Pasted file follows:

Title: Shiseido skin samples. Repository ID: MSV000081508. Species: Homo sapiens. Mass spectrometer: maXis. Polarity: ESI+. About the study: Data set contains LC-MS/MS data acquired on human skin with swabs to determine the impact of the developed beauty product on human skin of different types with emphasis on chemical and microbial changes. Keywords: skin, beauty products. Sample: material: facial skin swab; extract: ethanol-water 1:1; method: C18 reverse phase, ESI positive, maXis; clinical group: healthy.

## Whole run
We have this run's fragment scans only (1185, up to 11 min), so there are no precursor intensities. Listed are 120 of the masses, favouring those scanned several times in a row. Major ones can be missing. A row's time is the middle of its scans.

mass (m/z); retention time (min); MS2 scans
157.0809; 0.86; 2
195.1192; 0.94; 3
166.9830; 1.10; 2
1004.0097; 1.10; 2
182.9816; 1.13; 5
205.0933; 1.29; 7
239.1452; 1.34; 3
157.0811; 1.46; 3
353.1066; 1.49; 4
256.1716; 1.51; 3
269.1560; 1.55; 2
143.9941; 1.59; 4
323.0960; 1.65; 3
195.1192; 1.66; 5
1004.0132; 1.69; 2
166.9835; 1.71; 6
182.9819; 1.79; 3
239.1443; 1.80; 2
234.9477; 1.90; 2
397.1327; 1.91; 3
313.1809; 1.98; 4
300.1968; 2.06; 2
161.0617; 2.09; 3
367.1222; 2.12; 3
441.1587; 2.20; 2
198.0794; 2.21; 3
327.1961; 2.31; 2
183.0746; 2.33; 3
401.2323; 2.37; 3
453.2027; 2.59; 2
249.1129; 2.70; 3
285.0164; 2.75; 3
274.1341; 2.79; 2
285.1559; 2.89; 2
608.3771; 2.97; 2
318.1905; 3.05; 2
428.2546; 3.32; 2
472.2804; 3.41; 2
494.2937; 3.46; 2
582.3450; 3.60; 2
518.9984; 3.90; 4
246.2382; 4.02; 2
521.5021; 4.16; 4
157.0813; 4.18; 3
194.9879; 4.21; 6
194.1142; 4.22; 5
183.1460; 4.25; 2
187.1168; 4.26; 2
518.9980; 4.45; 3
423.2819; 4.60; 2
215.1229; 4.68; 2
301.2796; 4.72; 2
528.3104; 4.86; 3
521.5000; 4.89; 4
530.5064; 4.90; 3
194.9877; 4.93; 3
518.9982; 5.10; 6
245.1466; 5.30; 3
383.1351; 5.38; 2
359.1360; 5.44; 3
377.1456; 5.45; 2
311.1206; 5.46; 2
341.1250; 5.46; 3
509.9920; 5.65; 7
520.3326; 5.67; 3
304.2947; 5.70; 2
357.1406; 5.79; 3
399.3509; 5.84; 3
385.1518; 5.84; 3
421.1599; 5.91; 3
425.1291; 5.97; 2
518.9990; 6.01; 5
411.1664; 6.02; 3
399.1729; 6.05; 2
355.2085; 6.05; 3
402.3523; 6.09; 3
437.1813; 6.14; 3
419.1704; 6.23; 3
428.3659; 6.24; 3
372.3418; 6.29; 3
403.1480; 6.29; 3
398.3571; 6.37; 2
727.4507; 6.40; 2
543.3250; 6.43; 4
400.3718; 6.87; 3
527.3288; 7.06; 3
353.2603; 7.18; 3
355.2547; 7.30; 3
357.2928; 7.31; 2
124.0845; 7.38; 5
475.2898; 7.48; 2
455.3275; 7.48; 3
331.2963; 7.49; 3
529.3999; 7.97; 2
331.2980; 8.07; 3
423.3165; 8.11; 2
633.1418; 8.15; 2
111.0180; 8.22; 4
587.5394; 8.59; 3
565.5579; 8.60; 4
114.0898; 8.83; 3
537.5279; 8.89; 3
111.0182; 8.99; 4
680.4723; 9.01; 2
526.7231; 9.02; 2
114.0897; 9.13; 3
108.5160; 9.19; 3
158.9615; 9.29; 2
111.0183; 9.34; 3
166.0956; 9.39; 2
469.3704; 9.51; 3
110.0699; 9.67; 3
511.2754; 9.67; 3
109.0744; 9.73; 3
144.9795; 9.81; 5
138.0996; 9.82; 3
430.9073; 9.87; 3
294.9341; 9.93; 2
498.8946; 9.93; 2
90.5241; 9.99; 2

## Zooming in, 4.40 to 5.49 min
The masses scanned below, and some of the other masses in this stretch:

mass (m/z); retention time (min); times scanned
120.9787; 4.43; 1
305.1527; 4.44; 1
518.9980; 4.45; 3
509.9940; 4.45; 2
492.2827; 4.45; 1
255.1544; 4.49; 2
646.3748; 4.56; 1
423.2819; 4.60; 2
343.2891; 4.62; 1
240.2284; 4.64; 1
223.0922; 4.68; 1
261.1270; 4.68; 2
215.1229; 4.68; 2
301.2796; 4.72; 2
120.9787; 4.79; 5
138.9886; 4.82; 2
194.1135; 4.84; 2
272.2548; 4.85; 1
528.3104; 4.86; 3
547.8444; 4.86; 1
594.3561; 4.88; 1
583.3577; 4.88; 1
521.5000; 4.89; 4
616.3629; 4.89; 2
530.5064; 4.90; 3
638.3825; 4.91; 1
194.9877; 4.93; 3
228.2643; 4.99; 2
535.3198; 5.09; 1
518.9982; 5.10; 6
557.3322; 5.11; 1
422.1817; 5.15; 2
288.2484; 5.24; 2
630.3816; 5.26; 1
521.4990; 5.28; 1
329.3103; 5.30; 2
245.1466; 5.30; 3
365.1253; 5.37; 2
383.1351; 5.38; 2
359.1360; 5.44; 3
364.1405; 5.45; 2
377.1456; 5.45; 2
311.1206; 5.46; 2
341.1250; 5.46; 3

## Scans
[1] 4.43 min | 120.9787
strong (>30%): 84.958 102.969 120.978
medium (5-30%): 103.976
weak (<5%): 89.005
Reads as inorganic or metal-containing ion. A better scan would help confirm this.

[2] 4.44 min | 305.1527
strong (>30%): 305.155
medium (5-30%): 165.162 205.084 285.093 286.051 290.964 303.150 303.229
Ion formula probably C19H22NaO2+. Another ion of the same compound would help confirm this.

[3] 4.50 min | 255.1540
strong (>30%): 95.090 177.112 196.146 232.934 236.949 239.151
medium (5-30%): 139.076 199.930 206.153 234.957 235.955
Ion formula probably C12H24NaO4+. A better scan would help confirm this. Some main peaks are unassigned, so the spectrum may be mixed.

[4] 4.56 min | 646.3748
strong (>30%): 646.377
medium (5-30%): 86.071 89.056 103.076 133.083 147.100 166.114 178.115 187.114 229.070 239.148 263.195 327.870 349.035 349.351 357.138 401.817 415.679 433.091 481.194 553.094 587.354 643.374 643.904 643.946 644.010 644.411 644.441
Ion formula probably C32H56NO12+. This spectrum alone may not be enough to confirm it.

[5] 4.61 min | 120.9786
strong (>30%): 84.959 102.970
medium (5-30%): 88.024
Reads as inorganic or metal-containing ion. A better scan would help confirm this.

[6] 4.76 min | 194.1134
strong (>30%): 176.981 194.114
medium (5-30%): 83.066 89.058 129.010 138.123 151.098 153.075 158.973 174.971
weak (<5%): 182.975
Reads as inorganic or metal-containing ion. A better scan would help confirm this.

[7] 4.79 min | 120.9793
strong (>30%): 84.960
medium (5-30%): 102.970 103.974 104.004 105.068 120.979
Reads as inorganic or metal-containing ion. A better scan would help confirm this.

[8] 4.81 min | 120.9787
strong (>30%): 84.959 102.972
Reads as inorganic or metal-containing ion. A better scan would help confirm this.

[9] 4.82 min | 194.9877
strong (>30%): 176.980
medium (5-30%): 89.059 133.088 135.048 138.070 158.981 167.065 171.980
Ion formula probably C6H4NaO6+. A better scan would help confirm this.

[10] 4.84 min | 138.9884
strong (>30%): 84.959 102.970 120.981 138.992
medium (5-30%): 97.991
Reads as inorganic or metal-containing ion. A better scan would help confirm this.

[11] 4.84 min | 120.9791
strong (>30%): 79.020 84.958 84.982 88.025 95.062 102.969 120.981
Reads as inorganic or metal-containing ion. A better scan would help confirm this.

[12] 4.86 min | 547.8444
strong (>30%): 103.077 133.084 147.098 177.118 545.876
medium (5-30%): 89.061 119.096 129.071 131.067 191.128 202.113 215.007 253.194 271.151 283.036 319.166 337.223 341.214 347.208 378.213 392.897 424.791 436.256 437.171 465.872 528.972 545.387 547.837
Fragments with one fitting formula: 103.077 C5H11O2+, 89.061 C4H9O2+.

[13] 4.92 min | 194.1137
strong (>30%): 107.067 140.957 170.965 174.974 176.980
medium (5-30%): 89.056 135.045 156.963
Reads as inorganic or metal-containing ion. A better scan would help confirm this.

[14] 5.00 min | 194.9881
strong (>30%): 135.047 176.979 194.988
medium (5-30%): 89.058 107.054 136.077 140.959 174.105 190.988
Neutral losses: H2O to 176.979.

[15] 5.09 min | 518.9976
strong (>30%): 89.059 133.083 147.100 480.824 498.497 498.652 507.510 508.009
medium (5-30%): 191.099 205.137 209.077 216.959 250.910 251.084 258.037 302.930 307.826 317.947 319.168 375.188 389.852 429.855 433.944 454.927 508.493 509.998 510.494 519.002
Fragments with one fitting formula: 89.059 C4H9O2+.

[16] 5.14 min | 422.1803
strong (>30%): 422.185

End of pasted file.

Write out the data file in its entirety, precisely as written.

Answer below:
Title: Shiseido skin samples. Repository ID: MSV000081508. Species: Homo sapiens. Mass spectrometer: maXis. Polarity: ESI+. About the study: Data set contains LC-MS/MS data acquired on human skin with swabs to determine the impact of the developed beauty product on human skin of different types with emphasis on chemical and microbial changes. Keywords: skin, beauty products. Sample: material: facial skin swab; extract: ethanol-water 1:1; method: C18 reverse phase, ESI positive, maXis; clinical group: healthy.

## Whole run
We have this run's fragment scans only (1185, up to 11 min), so there are no precursor intensities. Listed are 120 of the masses, favouring those scanned several times in a row. Major ones can be missing. A row's time is the middle of its scans.

mass (m/z); retention time (min); MS2 scans
157.0809; 0.86; 2
195.1192; 0.94; 3
166.9830; 1.10; 2
1004.0097; 1.10; 2
182.9816; 1.13; 5
205.0933; 1.29; 7
239.1452; 1.34; 3
157.0811; 1.46; 3
353.1066; 1.49; 4
256.1716; 1.51; 3
269.1560; 1.55; 2
143.9941; 1.59; 4
323.0960; 1.65; 3
195.1192; 1.66; 5
1004.0132; 1.69; 2
166.9835; 1.71; 6
182.9819; 1.79; 3
239.1443; 1.80; 2
234.9477; 1.90; 2
397.1327; 1.91; 3
313.1809; 1.98; 4
300.1968; 2.06; 2
161.0617; 2.09; 3
367.1222; 2.12; 3
441.1587; 2.20; 2
198.0794; 2.21; 3
327.1961; 2.31; 2
183.0746; 2.33; 3
401.2323; 2.37; 3
453.2027; 2.59; 2
249.1129; 2.70; 3
285.0164; 2.75; 3
274.1341; 2.79; 2
285.1559; 2.89; 2
608.3771; 2.97; 2
318.1905; 3.05; 2
428.2546; 3.32; 2
472.2804; 3.41; 2
494.2937; 3.46; 2
582.3450; 3.60; 2
518.9984; 3.90; 4
246.2382; 4.02; 2
521.5021; 4.16; 4
157.0813; 4.18; 3
194.9879; 4.21; 6
194.1142; 4.22; 5
183.1460; 4.25; 2
187.1168; 4.26; 2
518.9980; 4.45; 3
423.2819; 4.60; 2
215.1229; 4.68; 2
301.2796; 4.72; 2
528.3104; 4.86; 3
521.5000; 4.89; 4
530.5064; 4.90; 3
194.9877; 4.93; 3
518.9982; 5.10; 6
245.1466; 5.30; 3
383.1351; 5.38; 2
359.1360; 5.44; 3
377.1456; 5.45; 2
311.1206; 5.46; 2
341.1250; 5.46; 3
509.9920; 5.65; 7
520.3326; 5.67; 3
304.2947; 5.70; 2
357.1406; 5.79; 3
399.3509; 5.84; 3
385.1518; 5.84; 3
421.1599; 5.91; 3
425.1291; 5.97; 2
518.9990; 6.01; 5
411.1664; 6.02; 3
399.1729; 6.05; 2
355.2085; 6.05; 3
402.3523; 6.09; 3
437.1813; 6.14; 3
419.1704; 6.23; 3
428.3659; 6.24; 3
372.3418; 6.29; 3
403.1480; 6.29; 3
398.3571; 6.37; 2
727.4507; 6.40; 2
543.3250; 6.43; 4
400.3718; 6.87; 3
527.3288; 7.06; 3
353.2603; 7.18; 3
355.2547; 7.30; 3
357.2928; 7.31; 2
124.0845; 7.38; 5
475.2898; 7.48; 2
455.3275; 7.48; 3
331.2963; 7.49; 3
529.3999; 7.97; 2
331.2980; 8.07; 3
423.3165; 8.11; 2
633.1418; 8.15; 2
111.0180; 8.22; 4
587.5394; 8.59; 3
565.5579; 8.60; 4
114.0898; 8.83; 3
537.5279; 8.89; 3
111.0182; 8.99; 4
680.4723; 9.01; 2
526.7231; 9.02; 2
114.0897; 9.13; 3
108.5160; 9.19; 3
158.9615; 9.29; 2
111.0183; 9.34; 3
166.0956; 9.39; 2
469.3704; 9.51; 3
110.0699; 9.67; 3
511.2754; 9.67; 3
109.0744; 9.73; 3
144.9795; 9.81; 5
138.0996; 9.82; 3
430.9073; 9.87; 3
294.9341; 9.93; 2
498.8946; 9.93; 2
90.5241; 9.99; 2

## Zooming in, 4.40 to 5.49 min
The masses scanned below, and some of the other masses in this stretch:

mass (m/z); retention time (min); times scanned
120.9787; 4.43; 1
305.1527; 4.44; 1
518.9980; 4.45; 3
509.9940; 4.45; 2
492.2827; 4.45; 1
255.1544; 4.49; 2
646.3748; 4.56; 1
423.2819; 4.60; 2
343.2891; 4.62; 1
240.2284; 4.64; 1
223.0922; 4.68; 1
261.1270; 4.68; 2
215.1229; 4.68; 2
301.2796; 4.72; 2
120.9787; 4.79; 5
138.9886; 4.82; 2
194.1135; 4.84; 2
272.2548; 4.85; 1
528.3104; 4.86; 3
547.8444; 4.86; 1
594.3561; 4.88; 1
583.3577; 4.88; 1
521.5000; 4.89; 4
616.3629; 4.89; 2
530.5064; 4.90; 3
638.3825; 4.91; 1
194.9877; 4.93; 3
228.2643; 4.99; 2
535.3198; 5.09; 1
518.9982; 5.10; 6
557.3322; 5.11; 1
422.1817; 5.15; 2
288.2484; 5.24; 2
630.3816; 5.26; 1
521.4990; 5.28; 1
329.3103; 5.30; 2
245.1466; 5.30; 3
365.1253; 5.37; 2
383.1351; 5.38; 2
359.1360; 5.44; 3
364.1405; 5.45; 2
377.1456; 5.45; 2
311.1206; 5.46; 2
341.1250; 5.46; 3

## Scans
[1] 4.43 min | 120.9787
strong (>30%): 84.958 102.969 120.978
medium (5-30%): 103.976
weak (<5%): 89.005
Reads as inorganic or metal-containing ion. A better scan would help confirm this.

[2] 4.44 min | 305.1527
strong (>30%): 305.155
medium (5-30%): 165.162 205.084 285.093 286.051 290.964 303.150 303.229
Ion formula probably C19H22NaO2+. Another ion of the same compound would help confirm this.

[3] 4.50 min | 255.1540
strong (>30%): 95.090 177.112 196.146 232.934 236.949 239.151
medium (5-30%): 139.076 199.930 206.153 234.957 235.955
Ion formula probably C12H24NaO4+. A better scan would help confirm this. Some main peaks are unassigned, so the spectrum may be mixed.

[4] 4.56 min | 646.3748
strong (>30%): 646.377
medium (5-30%): 86.071 89.056 103.076 133.083 147.100 166.114 178.115 187.114 229.070 239.148 263.195 327.870 349.035 349.351 357.138 401.817 415.679 433.091 481.194 553.094 587.354 643.374 643.904 643.946 644.010 644.411 644.441
Ion formula probably C32H56NO12+. This spectrum alone may not be enough to confirm it.

[5] 4.61 min | 120.9786
strong (>30%): 84.959 102.970
medium (5-30%): 88.024
Reads as inorganic or metal-containing ion. A better scan would help confirm this.

[6] 4.76 min | 194.1134
strong (>30%): 176.981 194.114
medium (5-30%): 83.066 89.058 129.010 138.123 151.098 153.075 158.973 174.971
weak (<5%): 182.975
Reads as inorganic or metal-containing ion. A better scan would help confirm this.

[7] 4.79 min | 120.9793
strong (>30%): 84.960
medium (5-30%): 102.970 103.974 104.004 105.068 120.979
Reads as inorganic or metal-containing ion. A better scan would help confirm this.

[8] 4.81 min | 120.9787
strong (>30%): 84.959 102.972
Reads as inorganic or metal-containing ion. A better scan would help confirm this.

[9] 4.82 min | 194.9877
strong (>30%): 176.980
medium (5-30%): 89.059 133.088 135.048 138.070 158.981 167.065 171.980
Ion formula probably C6H4NaO6+. A better scan would help confirm this.

[10] 4.84 min | 138.9884
strong (>30%): 84.959 102.970 120.981 138.992
medium (5-30%): 97.991
Reads as inorganic or metal-containing ion. A better scan would help confirm this.

[11] 4.84 min | 120.9791
strong (>30%): 79.020 84.958 84.982 88.025 95.062 102.969 120.981
Reads as inorganic or metal-containing ion. A better scan would help confirm this.

[12] 4.86 min | 547.8444
strong (>30%): 103.077 133.084 147.098 177.118 545.876
medium (5-30%): 89.061 119.096 129.071 131.067 191.128 202.113 215.007 253.194 271.151 283.036 319.166 337.223 341.214 347.208 378.213 392.897 424.791 436.256 437.171 465.872 528.972 545.387 547.837
Fragments with one fitting formula: 103.077 C5H11O2+, 89.061 C4H9O2+.

[13] 4.92 min | 194.1137
strong (>30%): 107.067 140.957 170.965 174.974 176.980
medium (5-30%): 89.056 135.045 156.963
Reads as inorganic or metal-containing ion. A better scan would help confirm this.

[14] 5.00 min | 194.9881
strong (>30%): 135.047 176.979 194.988
medium (5-30%): 89.058 107.054 136.077 140.959 174.105 190.988
Neutral losses: H2O to 176.979.

[15] 5.09 min | 518.9976
strong (>30%): 89.059 133.083 147.100 480.824 498.497 498.652 507.510 508.009
medium (5-30%): 191.099 205.137 209.077 216.959 250.910 251.084 258.037 302.930 307.826 317.947 319.168 375.188 389.852 429.855 433.944 454.927 508.493 509.998 510.494 519.002
Fragments with one fitting formula: 89.059 C4H9O2+.

[16] 5.14 min | 422.1803
strong (>30%): 422.185